The violation of democratic rights is increasingly normalised and justified on the basis of economic urgency and right-wing populism. Political representatives of the three coalition parties have met over the last month for talks behind closed doors to discuss the drastic budget cuts supposedly needed to reduce the country’s public deficit to the EU’s three percent requirement . The PVV and its flamboyant and controversially blunt leader (Geert Wilders) not long ago denounced the nature of such closed-door politics (‘achterkamertjespolitiek’ in Dutch) but find themselves now surrounded in political ambiguities. Wilders only a few months earlier blamed the Greeks for their unhealthy economic management and character and while ingenuously wishing to see the country being ‘thrown out of the European Union’ argued that the Netherlands would never ever find itself in such a situation.

The coalition’s lack of political legitimacy does unfortunately however not only stem from the fact that it is unwilling to inform its electorate (which it in any case seems to hold in very low esteem) of the new series of cuts before its neo-liberal nationalist formula has been set in stone. It also seems to disregard its own electorate and seems instead more willing to listen to the supra-national institution (and its ideology ) which has proven to respect democratic legitimacy as little as the PVV and other popular Eurosceptics have argued. The ironic paradox that the PVV is actually correct when it complains about the democratic deficit within the EU raises the question why the PVV continues to support the pro-EU agenda of its coalition partners.

A European project which, bear in mind, the Dutch politicians concurrently and painfully continue to undermine. The PVV’s anti-EU sentiment reached in fact a new climax when it launched its now infamous anti-immigrant hotline which allows Dutch natives to inform on ‘evil’ Eastern Europeans. The site reads: “Lost your job to a Pole, Bulgarian, Romanian or other Central or Eastern European? Let us know”. The online hotline inevitably drew naturally sharp criticism from the European Commission, European Parliament and numerous human right organisations.

What is perhaps more embarrassing, at least for Dutch liberals, is that the head of the Dutch cabinet, Premier Mark Rutte (VVD), flouts his liberal principles and continues to refuse to condemn the harmful initiatives of his coalition partner. The Dutch liberal party - once the staunch promoter of laissez-fairism - finds itself now rejecting and awkwardly turning away from the consequences of its hard labours to transform Europe into a capital-friendly region. Now cheap labour from Eastern Europe is finally within its grasp, the VVD wishes to constitutionally tighten-up the restrictions of immigration within Europe. One wonders how sustainable neo-liberal nationalism will turn out to be when labour costs increase and exports start to dwindle as a result of the xenophobic fears over ‘evil’ Central and Eastern Europeans that swarm and occupy the Dutch tulip fields.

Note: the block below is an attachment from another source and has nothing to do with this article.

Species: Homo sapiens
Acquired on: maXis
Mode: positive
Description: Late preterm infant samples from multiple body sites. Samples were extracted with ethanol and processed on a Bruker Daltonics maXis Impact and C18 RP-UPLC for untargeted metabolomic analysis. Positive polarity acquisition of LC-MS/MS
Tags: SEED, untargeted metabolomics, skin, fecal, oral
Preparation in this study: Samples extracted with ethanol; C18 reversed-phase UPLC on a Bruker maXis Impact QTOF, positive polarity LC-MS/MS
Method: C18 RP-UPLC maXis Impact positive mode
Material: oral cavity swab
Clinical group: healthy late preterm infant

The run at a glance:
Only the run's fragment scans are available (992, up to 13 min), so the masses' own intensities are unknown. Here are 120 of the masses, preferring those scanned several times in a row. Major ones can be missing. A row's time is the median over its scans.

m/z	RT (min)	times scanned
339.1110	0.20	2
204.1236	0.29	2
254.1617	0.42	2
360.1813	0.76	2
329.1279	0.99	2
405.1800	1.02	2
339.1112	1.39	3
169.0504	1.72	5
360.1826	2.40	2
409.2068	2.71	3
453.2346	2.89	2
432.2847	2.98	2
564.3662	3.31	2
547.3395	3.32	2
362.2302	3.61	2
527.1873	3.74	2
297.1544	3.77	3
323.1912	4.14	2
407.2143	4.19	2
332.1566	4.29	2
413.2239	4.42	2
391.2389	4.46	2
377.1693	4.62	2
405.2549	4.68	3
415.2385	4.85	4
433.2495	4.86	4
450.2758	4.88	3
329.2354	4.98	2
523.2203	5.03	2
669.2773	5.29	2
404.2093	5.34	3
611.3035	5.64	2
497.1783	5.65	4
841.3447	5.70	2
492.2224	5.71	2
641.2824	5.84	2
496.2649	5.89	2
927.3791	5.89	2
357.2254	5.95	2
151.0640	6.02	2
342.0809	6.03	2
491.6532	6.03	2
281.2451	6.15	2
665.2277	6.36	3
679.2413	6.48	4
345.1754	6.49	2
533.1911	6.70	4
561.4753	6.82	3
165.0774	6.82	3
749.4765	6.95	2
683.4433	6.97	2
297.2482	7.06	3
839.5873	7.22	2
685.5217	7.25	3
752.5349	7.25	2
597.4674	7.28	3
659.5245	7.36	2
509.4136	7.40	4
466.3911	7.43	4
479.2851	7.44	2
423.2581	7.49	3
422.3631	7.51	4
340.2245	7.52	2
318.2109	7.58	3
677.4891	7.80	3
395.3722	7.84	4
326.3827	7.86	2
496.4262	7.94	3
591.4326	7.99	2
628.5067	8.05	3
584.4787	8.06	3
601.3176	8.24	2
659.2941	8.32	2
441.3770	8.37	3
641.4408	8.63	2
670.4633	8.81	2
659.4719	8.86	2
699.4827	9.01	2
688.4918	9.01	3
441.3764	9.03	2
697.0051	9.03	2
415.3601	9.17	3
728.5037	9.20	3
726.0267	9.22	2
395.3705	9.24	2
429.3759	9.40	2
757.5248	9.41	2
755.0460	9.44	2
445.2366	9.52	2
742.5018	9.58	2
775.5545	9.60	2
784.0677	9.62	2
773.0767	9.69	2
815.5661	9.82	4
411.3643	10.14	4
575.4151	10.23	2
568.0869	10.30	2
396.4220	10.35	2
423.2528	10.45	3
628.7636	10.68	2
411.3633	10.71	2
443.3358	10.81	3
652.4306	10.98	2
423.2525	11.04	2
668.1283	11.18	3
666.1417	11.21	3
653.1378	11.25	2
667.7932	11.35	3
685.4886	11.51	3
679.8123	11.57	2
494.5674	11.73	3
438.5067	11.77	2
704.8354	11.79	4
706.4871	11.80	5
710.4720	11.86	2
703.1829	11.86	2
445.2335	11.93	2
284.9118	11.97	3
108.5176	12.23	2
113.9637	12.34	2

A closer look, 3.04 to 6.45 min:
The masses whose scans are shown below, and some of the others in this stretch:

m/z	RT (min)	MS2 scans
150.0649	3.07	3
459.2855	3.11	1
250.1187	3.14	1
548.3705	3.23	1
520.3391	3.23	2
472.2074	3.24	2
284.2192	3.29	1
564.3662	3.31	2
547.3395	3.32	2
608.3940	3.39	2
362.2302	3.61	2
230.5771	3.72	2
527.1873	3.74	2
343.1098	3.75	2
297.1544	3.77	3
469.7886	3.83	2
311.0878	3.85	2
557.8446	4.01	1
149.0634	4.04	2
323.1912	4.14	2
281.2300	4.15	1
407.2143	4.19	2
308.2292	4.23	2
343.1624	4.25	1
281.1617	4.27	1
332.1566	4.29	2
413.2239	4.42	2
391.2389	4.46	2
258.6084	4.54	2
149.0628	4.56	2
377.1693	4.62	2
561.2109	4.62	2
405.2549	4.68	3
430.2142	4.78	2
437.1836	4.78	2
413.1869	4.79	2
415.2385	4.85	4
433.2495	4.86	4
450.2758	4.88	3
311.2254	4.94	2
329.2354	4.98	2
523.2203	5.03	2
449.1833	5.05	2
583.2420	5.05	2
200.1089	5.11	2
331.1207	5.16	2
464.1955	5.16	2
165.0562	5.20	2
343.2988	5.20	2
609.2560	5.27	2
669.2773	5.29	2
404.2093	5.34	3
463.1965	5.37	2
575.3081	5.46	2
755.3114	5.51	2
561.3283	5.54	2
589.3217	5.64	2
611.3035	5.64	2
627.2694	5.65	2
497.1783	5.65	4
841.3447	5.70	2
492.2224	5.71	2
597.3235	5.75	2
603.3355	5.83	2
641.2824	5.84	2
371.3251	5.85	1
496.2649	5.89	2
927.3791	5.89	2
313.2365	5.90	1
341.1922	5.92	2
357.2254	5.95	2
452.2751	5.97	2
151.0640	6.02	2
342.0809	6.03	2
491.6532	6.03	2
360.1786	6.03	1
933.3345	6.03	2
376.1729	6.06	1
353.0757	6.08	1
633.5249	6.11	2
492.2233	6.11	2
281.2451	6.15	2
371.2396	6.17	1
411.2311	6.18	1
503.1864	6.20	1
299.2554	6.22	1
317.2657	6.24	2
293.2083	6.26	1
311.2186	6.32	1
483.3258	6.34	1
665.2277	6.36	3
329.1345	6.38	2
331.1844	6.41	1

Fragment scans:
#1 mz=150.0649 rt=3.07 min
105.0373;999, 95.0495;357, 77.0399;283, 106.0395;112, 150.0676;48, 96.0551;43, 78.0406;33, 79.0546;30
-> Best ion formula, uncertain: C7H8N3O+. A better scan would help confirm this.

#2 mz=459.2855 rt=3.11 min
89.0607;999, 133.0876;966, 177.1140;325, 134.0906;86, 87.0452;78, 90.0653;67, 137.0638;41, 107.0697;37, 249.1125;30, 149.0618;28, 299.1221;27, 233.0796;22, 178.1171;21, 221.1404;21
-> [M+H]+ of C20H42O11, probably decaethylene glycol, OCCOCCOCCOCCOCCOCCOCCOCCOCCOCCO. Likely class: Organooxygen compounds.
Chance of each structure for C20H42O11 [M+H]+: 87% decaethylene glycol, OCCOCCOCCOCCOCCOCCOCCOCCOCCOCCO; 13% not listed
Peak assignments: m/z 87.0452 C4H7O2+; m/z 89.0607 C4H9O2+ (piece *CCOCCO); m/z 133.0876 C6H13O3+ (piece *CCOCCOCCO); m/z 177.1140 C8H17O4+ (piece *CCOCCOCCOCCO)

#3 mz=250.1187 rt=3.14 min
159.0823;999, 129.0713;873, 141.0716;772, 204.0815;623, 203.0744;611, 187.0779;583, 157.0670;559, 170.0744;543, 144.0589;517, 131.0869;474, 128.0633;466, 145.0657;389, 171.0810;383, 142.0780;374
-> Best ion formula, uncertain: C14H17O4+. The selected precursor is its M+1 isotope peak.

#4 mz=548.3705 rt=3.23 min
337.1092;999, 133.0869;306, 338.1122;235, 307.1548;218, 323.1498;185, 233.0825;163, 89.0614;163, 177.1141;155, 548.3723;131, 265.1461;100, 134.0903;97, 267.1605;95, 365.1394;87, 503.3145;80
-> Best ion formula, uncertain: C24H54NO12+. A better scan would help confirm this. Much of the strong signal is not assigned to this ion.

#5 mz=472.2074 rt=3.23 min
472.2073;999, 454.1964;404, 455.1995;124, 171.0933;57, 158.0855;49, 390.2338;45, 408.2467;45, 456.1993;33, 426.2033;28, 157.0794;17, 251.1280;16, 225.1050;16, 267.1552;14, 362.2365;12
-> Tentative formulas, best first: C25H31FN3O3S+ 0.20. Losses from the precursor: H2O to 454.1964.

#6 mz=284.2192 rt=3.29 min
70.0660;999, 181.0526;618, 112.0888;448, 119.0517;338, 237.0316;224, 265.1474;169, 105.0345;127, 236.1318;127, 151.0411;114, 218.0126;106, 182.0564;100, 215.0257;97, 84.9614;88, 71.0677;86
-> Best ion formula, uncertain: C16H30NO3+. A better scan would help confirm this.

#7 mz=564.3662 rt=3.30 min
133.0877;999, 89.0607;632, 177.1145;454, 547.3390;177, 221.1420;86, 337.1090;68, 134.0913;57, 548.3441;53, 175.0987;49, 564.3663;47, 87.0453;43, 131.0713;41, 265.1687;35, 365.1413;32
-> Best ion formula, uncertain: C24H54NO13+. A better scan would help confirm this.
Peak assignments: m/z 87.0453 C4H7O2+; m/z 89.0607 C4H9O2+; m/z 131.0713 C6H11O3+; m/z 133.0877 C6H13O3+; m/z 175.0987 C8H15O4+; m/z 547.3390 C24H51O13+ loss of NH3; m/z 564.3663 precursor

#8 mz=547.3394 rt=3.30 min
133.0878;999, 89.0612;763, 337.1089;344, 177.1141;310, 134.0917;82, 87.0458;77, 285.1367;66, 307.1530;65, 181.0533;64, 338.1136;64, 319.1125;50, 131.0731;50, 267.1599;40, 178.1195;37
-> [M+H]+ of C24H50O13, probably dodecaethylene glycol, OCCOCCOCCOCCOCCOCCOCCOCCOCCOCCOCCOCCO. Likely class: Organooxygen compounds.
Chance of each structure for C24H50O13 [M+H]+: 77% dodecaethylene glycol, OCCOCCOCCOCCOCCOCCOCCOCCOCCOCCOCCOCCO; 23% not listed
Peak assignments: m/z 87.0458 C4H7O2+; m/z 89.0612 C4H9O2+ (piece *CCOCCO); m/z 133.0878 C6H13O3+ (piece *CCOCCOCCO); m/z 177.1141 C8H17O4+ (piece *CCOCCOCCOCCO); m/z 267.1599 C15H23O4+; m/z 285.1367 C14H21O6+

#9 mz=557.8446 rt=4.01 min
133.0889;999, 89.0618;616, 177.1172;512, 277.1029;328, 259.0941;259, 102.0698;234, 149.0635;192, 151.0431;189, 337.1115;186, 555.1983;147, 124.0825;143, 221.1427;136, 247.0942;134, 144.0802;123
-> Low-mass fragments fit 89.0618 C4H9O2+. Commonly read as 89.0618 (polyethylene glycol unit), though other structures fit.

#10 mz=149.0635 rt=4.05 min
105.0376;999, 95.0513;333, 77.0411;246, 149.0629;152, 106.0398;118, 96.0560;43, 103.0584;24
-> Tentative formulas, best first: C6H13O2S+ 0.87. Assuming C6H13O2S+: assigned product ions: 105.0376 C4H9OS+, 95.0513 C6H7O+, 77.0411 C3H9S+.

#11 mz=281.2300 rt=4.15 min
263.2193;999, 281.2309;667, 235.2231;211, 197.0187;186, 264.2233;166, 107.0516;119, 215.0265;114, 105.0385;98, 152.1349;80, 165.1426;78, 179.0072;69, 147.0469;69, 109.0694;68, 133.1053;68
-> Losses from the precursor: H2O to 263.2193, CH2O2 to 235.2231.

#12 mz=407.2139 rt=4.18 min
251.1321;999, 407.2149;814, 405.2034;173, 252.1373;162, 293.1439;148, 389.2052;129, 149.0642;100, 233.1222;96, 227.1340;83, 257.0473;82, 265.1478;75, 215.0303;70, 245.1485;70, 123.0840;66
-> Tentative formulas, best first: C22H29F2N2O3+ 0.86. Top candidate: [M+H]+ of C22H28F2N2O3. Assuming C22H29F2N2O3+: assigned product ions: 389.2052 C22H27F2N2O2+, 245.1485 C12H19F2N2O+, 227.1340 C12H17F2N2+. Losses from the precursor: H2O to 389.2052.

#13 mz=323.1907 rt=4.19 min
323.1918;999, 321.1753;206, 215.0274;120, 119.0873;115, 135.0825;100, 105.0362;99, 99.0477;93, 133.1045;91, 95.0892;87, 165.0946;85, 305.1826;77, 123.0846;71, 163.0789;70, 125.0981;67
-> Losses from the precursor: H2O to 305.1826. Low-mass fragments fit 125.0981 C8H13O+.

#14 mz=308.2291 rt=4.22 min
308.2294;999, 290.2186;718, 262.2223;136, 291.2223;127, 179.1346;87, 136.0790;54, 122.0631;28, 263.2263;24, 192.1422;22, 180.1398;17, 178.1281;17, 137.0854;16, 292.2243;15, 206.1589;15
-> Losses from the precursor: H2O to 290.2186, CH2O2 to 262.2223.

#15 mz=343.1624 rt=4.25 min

Enough of the neo-liberals and nationalists, what about the other party in the neo-liberal nationalist Gang of Three? The coalition’s third Party, the CDA, suffers from a similar (if not even worse) democratic deficit to that of its two partners. Having lost almost half of its seats during the lost elections in 2010 and being short of another 8 according to recent polls (held in early April 2012 ) one really wonders what the Party’s exact purpose is in a supposedly representational democratic coalition. The lack of democratic legitimacy was probably also the reason why its Party Congress announced in January of this year the arrival of a new political roadmap. A revaluation of its ideological norms and values was supposed to bring the Party back to its Christian ‘social’ origins and ideals. A week ago, only two months after the ‘historic’ Congress, the previously-mentioned closed-door negotiations seem to suggest otherwise. The Party Leader of the CDA, Maxime Verhagen, has allegedly agreed to cut one billion euro from the Dutch budget for development aid. Perhaps the social Christian Party is trusting in God herself to assemble the 0.7 percent of GNI to meet the UN’s Millennium Development Goals?